Citation
Yurkovetsky, Yevgeny (1998) I. Statistical mechanics of bubbly liquids. II. Behavior of sheared suspensions of nonBrownian particles. Dissertation (Ph.D.), California Institute of Technology. http://resolver.caltech.edu/CaltechETD:etd06222005110302
Abstract
NOTE: Text or symbols not renderable in plain ASCII are indicated by [...]. Abstract is included in .pdf document. I. Statistical mechanics of bubbly liquids. The dynamics of bubbles at high Reynolds numbers is studied from the viewpoint of statistical mechanics. Individual bubbles are treated as dipoles in potential flow. A virtual mass matrix of the system of bubbles is introduced, which depends on the instantaneous positions of the bubbles, and is used to calculate the energy of the bubbly flow as a quadratic form of the bubbles' velocities. The energy is shown to be the system's Hamiltonian and is used to construct a canonical ensemble partition function, which explicitly includes the total impulse of the suspension along with its energy. The Hamiltonian is decomposed into an effective potential due to the bubbles' collective motion and a kinetic term due to the random motion about the mean. An effective bubble temperature  a measure of the relative importance of the bubbles' relative to collective motionis derived with the help of the impulsedependent partition function. Two effective potentials are shown to operate: one, due to the mean motion of the bubbles, dominates at low bubble temperatures where it leads to their grouping in flat clusters normal to the direction of the collective motion, while the other, temperature invariant, is due to the bubbles' positiondependent virtual mass and results in their mutual repulsion. Numerical evidence is presented for the existence of the effective potentials, the condensed and dispersed phases and a phase transition. II. Behavior of sheared suspensions of nonBrownian particles. Suspensions of nonBrownian particles in simple shear flow of a Newtonian solvent in the range of particle phase concentration, [...], from 0.05 to 0.52, are studied numerically by Stokesian Dynamics. The simulations are a function of [...] and the dimensionless shear rate, [...], which measures the relative importance of the shear and shortranged interparticle forces. The pairdistribution functions, shear viscosity, normal stress differences, suspension pressure, longtime selfdiffusion coefficients, and mean square of the particle velocity fluctuations in the velocitygradient and vorticity directions are computed, tabulated and plotted. In concentrated suspensions ([...] > 0.45), two distinct microstructural patterns are shown to exist at the highest and lowest shear rates. At [...] = 0.1 the particles form hexagonally packed strings in the flow direction. As [...] increases, the strings are gradually being replaced by noncompact clusters of particles kept together by strong lubrication forces while the particle pairdistribution displays a broken foreaft symmetry. These changes in the microstructure are accompanied by increases in the shear viscosity, normal stress differences, suspension pressure, longtime selfdiffusion coefficients, and fluctuational motion. Agreement is found between the simulation results and the theoretical predictions of Brady and Morris (1997).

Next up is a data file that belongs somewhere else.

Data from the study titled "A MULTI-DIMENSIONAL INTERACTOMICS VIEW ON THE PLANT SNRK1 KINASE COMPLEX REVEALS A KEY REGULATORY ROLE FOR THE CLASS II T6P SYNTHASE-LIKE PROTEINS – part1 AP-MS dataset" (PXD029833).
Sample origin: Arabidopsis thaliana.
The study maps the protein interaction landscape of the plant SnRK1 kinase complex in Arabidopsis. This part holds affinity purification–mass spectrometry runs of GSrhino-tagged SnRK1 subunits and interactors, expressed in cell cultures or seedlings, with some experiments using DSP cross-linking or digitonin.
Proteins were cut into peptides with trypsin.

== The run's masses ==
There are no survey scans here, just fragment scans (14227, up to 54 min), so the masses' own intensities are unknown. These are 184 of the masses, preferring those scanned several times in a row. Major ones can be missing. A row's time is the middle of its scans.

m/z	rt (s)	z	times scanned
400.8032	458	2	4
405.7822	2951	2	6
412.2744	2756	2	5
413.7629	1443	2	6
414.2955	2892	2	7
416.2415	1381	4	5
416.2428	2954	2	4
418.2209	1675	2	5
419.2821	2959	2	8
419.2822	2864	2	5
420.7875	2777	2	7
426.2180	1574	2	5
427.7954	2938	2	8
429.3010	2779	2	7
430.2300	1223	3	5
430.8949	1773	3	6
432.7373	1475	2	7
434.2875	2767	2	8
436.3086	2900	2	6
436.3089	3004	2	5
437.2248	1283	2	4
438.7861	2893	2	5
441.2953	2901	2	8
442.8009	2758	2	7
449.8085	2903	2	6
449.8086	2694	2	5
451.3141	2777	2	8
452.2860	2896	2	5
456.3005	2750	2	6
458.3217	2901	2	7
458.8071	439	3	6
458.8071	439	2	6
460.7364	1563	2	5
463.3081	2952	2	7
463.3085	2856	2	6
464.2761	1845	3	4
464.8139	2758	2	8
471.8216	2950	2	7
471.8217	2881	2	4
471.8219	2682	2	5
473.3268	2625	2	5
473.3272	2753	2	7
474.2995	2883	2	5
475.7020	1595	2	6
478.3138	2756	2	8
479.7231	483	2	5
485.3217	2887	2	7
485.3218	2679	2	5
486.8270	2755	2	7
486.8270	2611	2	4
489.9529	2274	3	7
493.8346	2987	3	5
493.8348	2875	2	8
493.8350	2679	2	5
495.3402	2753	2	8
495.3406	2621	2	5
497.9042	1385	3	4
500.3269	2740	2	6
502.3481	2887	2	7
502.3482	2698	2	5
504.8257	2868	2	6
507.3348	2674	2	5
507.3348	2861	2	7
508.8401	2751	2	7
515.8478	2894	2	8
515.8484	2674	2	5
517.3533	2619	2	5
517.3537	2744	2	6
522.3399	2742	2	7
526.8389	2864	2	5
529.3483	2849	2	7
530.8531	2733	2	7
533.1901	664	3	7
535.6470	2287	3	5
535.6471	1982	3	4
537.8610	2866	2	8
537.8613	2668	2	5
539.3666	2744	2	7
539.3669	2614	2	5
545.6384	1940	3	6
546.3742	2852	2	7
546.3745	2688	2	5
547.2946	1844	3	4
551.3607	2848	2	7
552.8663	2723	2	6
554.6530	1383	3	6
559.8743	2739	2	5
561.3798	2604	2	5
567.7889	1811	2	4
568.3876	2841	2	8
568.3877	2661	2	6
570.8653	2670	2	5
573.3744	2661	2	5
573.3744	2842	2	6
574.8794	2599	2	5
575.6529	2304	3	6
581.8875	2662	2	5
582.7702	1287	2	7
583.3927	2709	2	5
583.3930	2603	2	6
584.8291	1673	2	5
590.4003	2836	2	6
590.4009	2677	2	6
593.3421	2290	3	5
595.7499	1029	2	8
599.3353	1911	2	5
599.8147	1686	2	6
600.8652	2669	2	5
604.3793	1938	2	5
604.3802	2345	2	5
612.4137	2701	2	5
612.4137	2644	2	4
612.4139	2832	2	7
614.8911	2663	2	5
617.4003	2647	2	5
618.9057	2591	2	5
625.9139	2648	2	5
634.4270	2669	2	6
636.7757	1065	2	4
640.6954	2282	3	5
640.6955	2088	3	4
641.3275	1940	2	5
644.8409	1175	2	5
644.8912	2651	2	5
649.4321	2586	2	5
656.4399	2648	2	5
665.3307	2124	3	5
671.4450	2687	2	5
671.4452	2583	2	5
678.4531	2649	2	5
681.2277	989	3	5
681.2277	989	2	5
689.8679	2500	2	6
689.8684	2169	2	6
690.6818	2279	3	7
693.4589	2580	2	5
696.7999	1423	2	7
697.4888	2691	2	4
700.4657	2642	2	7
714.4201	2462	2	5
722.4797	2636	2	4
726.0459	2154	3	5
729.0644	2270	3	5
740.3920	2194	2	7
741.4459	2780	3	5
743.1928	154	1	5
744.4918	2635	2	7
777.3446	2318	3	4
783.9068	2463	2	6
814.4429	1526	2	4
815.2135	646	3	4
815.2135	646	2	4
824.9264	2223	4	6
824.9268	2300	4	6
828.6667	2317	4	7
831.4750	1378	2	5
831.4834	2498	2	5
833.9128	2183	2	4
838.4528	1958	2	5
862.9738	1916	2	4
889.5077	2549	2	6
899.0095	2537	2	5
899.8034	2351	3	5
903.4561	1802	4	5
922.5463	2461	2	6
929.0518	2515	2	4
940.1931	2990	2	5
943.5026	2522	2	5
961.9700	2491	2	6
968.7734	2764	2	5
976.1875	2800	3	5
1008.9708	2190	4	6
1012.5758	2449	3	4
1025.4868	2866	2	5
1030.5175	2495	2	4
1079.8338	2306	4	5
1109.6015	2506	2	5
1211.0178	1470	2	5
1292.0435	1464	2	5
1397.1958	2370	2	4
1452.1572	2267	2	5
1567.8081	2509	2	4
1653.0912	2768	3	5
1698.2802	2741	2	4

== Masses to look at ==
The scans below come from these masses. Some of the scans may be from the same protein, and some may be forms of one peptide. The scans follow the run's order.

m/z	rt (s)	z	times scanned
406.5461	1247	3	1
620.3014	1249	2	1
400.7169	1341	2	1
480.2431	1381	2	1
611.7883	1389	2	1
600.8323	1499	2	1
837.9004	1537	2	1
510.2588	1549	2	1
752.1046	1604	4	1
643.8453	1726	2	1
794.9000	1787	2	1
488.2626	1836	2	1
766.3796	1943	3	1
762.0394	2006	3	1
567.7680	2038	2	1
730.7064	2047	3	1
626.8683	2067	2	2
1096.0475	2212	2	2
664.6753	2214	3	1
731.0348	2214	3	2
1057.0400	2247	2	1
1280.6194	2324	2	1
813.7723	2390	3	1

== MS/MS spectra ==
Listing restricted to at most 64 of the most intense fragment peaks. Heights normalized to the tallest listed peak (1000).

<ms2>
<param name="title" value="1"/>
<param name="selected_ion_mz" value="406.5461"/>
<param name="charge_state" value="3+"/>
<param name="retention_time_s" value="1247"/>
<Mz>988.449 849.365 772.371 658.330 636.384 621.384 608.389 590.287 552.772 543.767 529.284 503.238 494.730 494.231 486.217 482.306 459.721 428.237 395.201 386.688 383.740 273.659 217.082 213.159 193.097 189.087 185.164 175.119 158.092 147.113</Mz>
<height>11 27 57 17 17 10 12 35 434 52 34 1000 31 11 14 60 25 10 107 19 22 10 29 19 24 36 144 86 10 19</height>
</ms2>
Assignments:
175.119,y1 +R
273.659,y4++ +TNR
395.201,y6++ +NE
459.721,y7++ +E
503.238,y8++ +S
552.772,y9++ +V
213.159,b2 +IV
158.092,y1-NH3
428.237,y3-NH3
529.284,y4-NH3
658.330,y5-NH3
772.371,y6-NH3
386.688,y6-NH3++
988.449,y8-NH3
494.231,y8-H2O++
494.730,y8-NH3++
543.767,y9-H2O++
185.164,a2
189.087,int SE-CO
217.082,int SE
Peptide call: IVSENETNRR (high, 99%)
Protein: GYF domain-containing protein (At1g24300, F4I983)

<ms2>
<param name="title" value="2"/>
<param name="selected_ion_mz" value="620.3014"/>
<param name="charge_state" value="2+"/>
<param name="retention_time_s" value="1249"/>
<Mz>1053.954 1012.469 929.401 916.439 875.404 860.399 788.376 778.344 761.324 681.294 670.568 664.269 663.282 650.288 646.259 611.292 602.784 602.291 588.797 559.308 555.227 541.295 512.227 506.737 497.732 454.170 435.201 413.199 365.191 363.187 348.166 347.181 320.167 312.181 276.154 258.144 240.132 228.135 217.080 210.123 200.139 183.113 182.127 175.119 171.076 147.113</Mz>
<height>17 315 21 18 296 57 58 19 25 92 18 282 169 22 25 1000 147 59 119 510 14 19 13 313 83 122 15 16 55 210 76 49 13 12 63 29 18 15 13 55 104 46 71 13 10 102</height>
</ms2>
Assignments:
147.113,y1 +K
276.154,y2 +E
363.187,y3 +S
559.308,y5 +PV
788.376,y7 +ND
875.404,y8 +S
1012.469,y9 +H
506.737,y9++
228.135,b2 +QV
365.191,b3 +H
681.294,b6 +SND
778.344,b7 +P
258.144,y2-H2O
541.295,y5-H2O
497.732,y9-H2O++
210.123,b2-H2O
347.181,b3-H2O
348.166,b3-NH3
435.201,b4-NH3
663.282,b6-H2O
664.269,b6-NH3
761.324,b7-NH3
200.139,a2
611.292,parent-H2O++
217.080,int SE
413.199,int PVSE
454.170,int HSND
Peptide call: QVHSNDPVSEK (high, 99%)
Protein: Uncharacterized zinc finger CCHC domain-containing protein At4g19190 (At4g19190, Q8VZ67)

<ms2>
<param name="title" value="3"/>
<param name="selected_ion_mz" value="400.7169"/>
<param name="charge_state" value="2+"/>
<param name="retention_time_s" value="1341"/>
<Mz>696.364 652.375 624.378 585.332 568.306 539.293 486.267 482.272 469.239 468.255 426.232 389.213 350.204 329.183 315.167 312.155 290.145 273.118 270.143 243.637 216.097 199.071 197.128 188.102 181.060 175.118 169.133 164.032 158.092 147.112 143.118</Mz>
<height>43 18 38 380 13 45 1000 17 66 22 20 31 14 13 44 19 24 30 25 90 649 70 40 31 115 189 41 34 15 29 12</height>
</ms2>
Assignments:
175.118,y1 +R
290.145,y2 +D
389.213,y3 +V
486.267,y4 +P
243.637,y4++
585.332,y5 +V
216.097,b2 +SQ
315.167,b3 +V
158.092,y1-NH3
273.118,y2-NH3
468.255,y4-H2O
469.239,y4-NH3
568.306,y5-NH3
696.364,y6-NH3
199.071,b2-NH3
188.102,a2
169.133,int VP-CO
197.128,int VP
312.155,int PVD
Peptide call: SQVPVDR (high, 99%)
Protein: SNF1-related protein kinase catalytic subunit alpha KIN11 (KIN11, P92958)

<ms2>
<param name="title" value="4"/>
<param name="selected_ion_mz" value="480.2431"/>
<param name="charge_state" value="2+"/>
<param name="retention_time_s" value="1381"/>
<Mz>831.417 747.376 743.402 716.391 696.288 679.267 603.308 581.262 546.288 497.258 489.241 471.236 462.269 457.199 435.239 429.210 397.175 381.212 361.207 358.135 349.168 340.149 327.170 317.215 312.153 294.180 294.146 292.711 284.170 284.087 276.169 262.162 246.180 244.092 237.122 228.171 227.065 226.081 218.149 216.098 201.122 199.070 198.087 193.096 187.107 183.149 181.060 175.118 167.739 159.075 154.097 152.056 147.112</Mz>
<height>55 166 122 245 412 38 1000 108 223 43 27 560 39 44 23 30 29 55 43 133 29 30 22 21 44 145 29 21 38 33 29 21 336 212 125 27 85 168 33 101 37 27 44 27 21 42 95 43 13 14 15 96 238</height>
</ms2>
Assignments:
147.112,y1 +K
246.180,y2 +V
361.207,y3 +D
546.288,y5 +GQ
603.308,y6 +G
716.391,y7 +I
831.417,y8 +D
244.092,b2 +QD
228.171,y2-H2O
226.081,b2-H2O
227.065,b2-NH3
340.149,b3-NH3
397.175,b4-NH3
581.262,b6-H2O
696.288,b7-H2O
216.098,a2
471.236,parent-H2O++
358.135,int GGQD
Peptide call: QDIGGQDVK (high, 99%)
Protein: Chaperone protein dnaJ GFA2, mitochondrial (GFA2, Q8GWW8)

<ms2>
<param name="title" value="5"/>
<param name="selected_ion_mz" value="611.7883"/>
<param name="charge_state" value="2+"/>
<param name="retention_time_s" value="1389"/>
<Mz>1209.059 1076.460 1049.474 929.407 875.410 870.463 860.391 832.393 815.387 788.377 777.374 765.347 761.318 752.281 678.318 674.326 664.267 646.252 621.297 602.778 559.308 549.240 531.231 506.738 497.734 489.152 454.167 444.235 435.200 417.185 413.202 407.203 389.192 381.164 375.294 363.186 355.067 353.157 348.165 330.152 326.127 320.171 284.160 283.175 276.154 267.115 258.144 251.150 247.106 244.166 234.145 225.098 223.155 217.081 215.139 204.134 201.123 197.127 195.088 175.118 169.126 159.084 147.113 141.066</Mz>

Item Type:  Thesis (Dissertation (Ph.D.)) 

Subject Keywords:  bubbles in ideal fluid; rheology of nonBrownian suspensions 
Degree Grantor:  California Institute of Technology 
Division:  Chemistry and Chemical Engineering 
Major Option:  Chemical Engineering 
Thesis Availability:  Public (worldwide access) 
Research Advisor(s): 

Thesis Committee: 

Defense Date:  24 July 1996 
Author Email:  yyurkovetsky (AT) ccny.cuny.edu 
Record Number:  CaltechETD:etd06222005110302 
Persistent URL:  http://resolver.caltech.edu/CaltechETD:etd06222005110302 
Default Usage Policy:  No commercial reproduction, distribution, display or performance rights in this work are provided. 
ID Code:  2684 
Collection:  CaltechTHESIS 
Deposited By:  Imported from ETDdb 
Deposited On:  22 Jun 2005 
Last Modified:  12 Dec 2014 18:09 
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